Growing up in the Florida Keys, I never felt like nature's top predator. If anything, I was the hunted: Supposedly defenseless Florida lobsters scratched at me with their spiky antennae, scorpions ambushed me, sea urchins lodged their spines in the soft meat between my toes. I wasn't much more comfortable on offense, either. My rare moments of luck at catching snapper or grouper were always tinged with a sort of environmental angst. Why take another fish out of the fragile ocean when the fried chicken at Dion's QuikMart—another noted Keys delicacy—seemed so much more sustainable?
Two decades later, in the era of coral bleaching and overfishing, eating seafood is no less fraught. But on a recent trip back home for the holidays, the talk in the Keys was all about a fish you can serve without a side order of guilt, a creature that is such a bastard it will make you discard your ethical reservations and gladly assert your place at the pinnacle of the food chain. Coming to a table near you, if local environmentalists have their way:the invasive redlionfish.
Bastard is perhaps a strong word.In its native waters of the South Pacific and Indian Ocean, the lionfish lives in a benign balance with the rest of the food chain. But in the Atlantic and Caribbean, where it has been proliferating madly since the early 1990s, the lionfish has no controllingpredators. Not even goliath groupers or sharkshave developed a taste for them.A lionfish can begin reproducing in the first year of its life and can spawnmore than 2 million eggs a year. From birth, the lionfish eats ravenously, its diet made up of the juveniles of key species that help maintain and promote the equilibrium of the reef—snapper, hogfish, parrotfish, banded coralshrimp. In less than 20 years, the lionfish has established a breathtaking colonial empire that ranges all the way from North Carolina to Brazil. In the last two years in particular, it has become a constant menace in Florida Keys reefs. Comprehensive counts are hard to come by, but one local lobsterman reported to the Keynoter thathe found more than 100 of them in his traps in a single week. Based on their explosive reproductive rate, researchers estimate that one-quarter of the fish would have to be killed each month to slow their growth.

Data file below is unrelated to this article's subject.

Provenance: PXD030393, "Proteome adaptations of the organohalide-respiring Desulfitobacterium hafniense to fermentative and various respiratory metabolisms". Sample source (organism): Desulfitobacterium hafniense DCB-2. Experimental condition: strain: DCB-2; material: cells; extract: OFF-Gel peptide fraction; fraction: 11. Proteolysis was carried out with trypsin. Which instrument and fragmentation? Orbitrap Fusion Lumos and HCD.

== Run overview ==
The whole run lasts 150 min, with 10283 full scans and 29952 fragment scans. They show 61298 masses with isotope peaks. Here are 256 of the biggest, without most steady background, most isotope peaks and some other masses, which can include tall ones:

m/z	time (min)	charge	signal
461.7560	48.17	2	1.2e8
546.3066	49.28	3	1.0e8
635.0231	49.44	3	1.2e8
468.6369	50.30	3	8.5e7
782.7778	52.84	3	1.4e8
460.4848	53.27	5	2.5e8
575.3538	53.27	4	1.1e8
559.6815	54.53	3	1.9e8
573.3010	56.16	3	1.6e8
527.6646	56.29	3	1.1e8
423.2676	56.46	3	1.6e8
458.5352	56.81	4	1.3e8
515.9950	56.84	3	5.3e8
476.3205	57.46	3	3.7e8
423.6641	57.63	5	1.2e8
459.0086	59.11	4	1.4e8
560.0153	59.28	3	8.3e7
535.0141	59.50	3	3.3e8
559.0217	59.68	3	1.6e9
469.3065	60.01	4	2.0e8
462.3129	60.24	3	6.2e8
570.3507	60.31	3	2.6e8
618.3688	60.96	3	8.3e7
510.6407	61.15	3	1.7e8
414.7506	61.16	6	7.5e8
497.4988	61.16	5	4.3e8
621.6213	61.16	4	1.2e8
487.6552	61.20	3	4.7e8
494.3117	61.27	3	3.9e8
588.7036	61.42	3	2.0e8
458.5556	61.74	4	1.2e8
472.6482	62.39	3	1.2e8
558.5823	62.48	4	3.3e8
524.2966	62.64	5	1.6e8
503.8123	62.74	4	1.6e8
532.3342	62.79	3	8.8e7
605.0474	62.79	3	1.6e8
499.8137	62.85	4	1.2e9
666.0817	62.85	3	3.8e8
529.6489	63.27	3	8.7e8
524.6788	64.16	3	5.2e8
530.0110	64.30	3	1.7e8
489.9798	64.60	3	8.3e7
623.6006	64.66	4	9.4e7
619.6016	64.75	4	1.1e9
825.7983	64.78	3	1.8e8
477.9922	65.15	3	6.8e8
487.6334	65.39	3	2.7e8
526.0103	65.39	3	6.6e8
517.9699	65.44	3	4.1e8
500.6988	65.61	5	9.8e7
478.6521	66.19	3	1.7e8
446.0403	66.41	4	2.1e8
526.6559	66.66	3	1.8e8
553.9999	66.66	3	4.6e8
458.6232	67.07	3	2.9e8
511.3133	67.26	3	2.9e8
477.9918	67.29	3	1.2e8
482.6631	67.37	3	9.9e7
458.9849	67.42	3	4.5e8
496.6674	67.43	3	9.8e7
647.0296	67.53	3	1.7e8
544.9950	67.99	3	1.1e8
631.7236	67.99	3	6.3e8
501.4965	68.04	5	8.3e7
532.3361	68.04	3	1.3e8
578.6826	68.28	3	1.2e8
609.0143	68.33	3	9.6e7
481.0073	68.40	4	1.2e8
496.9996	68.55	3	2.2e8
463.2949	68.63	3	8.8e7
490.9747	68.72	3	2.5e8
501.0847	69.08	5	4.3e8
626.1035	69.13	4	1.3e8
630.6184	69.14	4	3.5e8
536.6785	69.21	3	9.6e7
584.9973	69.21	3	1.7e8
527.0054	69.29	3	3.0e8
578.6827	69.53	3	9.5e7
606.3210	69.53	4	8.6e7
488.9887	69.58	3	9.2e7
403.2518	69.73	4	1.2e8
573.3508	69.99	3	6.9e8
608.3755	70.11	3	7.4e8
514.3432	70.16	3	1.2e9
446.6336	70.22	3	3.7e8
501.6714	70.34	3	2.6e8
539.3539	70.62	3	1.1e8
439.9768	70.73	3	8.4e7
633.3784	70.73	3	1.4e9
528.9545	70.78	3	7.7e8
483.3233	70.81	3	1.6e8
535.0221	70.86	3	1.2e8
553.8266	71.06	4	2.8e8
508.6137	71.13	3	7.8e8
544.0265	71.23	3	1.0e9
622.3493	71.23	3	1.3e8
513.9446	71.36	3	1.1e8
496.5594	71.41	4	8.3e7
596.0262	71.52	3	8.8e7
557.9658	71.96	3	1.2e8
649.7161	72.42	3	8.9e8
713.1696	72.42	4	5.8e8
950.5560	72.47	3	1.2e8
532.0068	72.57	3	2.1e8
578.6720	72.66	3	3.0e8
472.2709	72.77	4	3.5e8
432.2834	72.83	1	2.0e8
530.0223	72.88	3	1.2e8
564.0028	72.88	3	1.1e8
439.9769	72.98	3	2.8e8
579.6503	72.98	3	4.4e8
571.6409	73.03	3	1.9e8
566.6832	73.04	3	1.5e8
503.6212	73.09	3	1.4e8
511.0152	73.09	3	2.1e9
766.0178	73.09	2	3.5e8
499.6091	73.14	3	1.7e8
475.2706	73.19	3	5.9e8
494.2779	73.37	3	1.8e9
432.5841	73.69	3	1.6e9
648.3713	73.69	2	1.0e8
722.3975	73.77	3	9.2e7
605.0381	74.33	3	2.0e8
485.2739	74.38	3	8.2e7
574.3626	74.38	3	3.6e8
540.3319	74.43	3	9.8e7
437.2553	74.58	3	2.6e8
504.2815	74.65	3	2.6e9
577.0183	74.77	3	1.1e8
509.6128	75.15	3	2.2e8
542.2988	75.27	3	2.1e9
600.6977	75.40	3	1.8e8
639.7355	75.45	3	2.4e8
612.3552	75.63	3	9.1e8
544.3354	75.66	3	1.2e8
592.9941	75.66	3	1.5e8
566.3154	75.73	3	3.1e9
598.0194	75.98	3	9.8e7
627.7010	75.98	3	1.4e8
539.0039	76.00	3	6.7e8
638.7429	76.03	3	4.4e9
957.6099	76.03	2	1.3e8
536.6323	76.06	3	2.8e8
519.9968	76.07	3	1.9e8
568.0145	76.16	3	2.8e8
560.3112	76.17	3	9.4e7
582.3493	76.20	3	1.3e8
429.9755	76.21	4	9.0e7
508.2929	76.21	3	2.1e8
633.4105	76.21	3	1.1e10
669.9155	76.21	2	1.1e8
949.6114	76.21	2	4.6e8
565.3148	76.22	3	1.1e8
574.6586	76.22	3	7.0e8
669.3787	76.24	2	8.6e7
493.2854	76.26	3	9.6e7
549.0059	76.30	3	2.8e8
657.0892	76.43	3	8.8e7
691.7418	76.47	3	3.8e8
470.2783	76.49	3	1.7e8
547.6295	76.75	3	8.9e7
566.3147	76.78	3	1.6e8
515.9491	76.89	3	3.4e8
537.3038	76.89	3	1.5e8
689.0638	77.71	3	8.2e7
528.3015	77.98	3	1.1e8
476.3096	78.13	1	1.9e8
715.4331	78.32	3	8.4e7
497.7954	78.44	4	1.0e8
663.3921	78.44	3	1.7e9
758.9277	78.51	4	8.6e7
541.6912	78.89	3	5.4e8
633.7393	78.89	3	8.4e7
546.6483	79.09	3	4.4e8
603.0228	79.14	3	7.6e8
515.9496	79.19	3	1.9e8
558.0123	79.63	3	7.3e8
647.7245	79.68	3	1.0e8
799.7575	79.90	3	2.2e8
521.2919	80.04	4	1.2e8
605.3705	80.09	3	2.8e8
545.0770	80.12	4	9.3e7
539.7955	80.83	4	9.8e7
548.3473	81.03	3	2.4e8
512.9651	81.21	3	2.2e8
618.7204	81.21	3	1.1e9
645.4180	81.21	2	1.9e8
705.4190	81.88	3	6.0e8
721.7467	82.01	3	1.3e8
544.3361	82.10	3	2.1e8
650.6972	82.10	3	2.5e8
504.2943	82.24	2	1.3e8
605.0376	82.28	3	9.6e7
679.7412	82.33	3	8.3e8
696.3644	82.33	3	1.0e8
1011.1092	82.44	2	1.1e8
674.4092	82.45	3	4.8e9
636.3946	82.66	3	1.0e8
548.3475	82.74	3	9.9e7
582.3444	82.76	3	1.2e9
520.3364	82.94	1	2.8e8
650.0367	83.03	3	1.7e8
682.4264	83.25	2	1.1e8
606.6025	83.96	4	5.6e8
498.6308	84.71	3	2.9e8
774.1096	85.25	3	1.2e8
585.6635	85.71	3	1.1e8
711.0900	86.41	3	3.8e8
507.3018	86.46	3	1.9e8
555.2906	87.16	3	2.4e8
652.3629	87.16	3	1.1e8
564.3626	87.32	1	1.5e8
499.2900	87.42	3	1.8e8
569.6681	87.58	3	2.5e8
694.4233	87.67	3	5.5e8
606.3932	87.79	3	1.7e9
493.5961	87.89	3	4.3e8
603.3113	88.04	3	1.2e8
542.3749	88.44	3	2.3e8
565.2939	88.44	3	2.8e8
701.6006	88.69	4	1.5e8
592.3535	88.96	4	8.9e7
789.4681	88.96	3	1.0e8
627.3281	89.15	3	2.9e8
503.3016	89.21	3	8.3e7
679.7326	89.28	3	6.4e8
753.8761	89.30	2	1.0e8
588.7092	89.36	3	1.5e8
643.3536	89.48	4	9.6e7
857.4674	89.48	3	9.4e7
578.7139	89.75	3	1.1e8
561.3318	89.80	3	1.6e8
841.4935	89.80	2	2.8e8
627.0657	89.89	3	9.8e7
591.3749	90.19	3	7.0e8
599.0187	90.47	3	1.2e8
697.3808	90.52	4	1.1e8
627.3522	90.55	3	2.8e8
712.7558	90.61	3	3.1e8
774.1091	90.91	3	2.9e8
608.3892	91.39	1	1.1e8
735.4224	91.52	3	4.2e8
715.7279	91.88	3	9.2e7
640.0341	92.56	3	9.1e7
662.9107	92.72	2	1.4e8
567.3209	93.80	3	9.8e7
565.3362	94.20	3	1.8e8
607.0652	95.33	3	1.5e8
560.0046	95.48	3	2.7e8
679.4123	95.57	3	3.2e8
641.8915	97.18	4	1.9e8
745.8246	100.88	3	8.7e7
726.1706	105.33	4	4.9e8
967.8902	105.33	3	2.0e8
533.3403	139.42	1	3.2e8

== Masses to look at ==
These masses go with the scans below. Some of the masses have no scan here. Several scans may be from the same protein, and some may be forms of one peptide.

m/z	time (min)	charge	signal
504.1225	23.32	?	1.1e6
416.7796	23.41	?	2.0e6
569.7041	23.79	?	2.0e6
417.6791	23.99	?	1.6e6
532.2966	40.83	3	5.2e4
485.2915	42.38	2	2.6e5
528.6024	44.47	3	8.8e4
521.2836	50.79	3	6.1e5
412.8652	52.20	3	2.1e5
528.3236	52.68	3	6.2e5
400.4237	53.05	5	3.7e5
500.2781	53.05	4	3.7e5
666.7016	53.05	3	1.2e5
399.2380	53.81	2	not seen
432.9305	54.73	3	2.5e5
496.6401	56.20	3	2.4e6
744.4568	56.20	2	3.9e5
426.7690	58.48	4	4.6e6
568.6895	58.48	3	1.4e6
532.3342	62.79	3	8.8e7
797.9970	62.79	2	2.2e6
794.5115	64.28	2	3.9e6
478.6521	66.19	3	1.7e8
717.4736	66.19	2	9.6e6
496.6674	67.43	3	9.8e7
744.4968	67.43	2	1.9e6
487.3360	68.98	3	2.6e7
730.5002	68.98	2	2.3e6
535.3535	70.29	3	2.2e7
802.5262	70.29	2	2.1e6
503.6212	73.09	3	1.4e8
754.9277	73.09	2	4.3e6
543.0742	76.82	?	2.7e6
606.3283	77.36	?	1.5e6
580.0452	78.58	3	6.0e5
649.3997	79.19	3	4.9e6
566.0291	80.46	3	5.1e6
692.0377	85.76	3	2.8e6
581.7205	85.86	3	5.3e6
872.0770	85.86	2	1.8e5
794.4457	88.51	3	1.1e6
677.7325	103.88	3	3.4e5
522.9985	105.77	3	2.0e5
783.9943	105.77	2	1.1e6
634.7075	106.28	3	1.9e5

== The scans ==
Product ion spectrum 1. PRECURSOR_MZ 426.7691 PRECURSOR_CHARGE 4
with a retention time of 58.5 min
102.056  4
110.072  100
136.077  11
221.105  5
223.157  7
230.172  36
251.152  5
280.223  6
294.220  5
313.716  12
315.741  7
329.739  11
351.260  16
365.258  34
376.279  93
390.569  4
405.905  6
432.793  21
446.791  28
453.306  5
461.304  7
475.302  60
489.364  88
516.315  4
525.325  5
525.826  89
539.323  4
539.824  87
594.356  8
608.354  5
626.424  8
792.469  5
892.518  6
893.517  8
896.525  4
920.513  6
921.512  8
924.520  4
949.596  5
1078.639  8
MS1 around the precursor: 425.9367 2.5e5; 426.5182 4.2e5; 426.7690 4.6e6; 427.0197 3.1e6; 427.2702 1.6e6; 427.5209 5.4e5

Lionfish supposedly first arrived in local waters when an aquarium broke during Hurricane Andrew in 1992 and dumped a half-dozen of them into Biscayne Bay. That origin story may be apocryphal, but in a state where escaped pet Burmese pythons may soon outnumber retirees, I'm inclined to believe it. The lionfish, with its calico stripes and gaudy array of fins that fan out like a mane, is prized by aquarists everywhere, but it seems a particularly perfect accessory for hit men and coke dealers, to name two demographics known to own condos on the water in Miami.
However the lionfish arrived, their presence is putting additional pressure on an ecosystem already fighting for survival.There are plenty of ways to quantify just how seriously the Florida Keys have been overfished, but perhaps my favorite is the 2009 study in Conservation Biology which analyzed old trophy-fish photographs (the kind that Hemingway posed for in Key West). The researcher found that the size of the largest prize fish had decreased by more than half in the last 60 years; average fish weight was down 88 percent.
With concerns about ecological invaders at a fever pitch, humans should at least contemplate a gastronomic counteroffensive. Especially since, by reputation, lionfish is not only a poisonous reef killer; it's also delicious. That's the message of the pro-environment, pro-palate Lionfish Cookbook : The Caribbean ' s New Delicacy, published in December by the marine conservation nonprofitReef Environmental Education Foundation. A collection of dozens of recipes ranging from baked Thai lionfish to beer-battered lionfish, the book makes the case that lionfish can be cooked like buttery reef fish like grouper and snapper—and that it's just as delicious. Also helpful: sections on how to catch and clean the fish that are even more detailed and precise than the Joy of Cooking's chapter on skinning squirrels.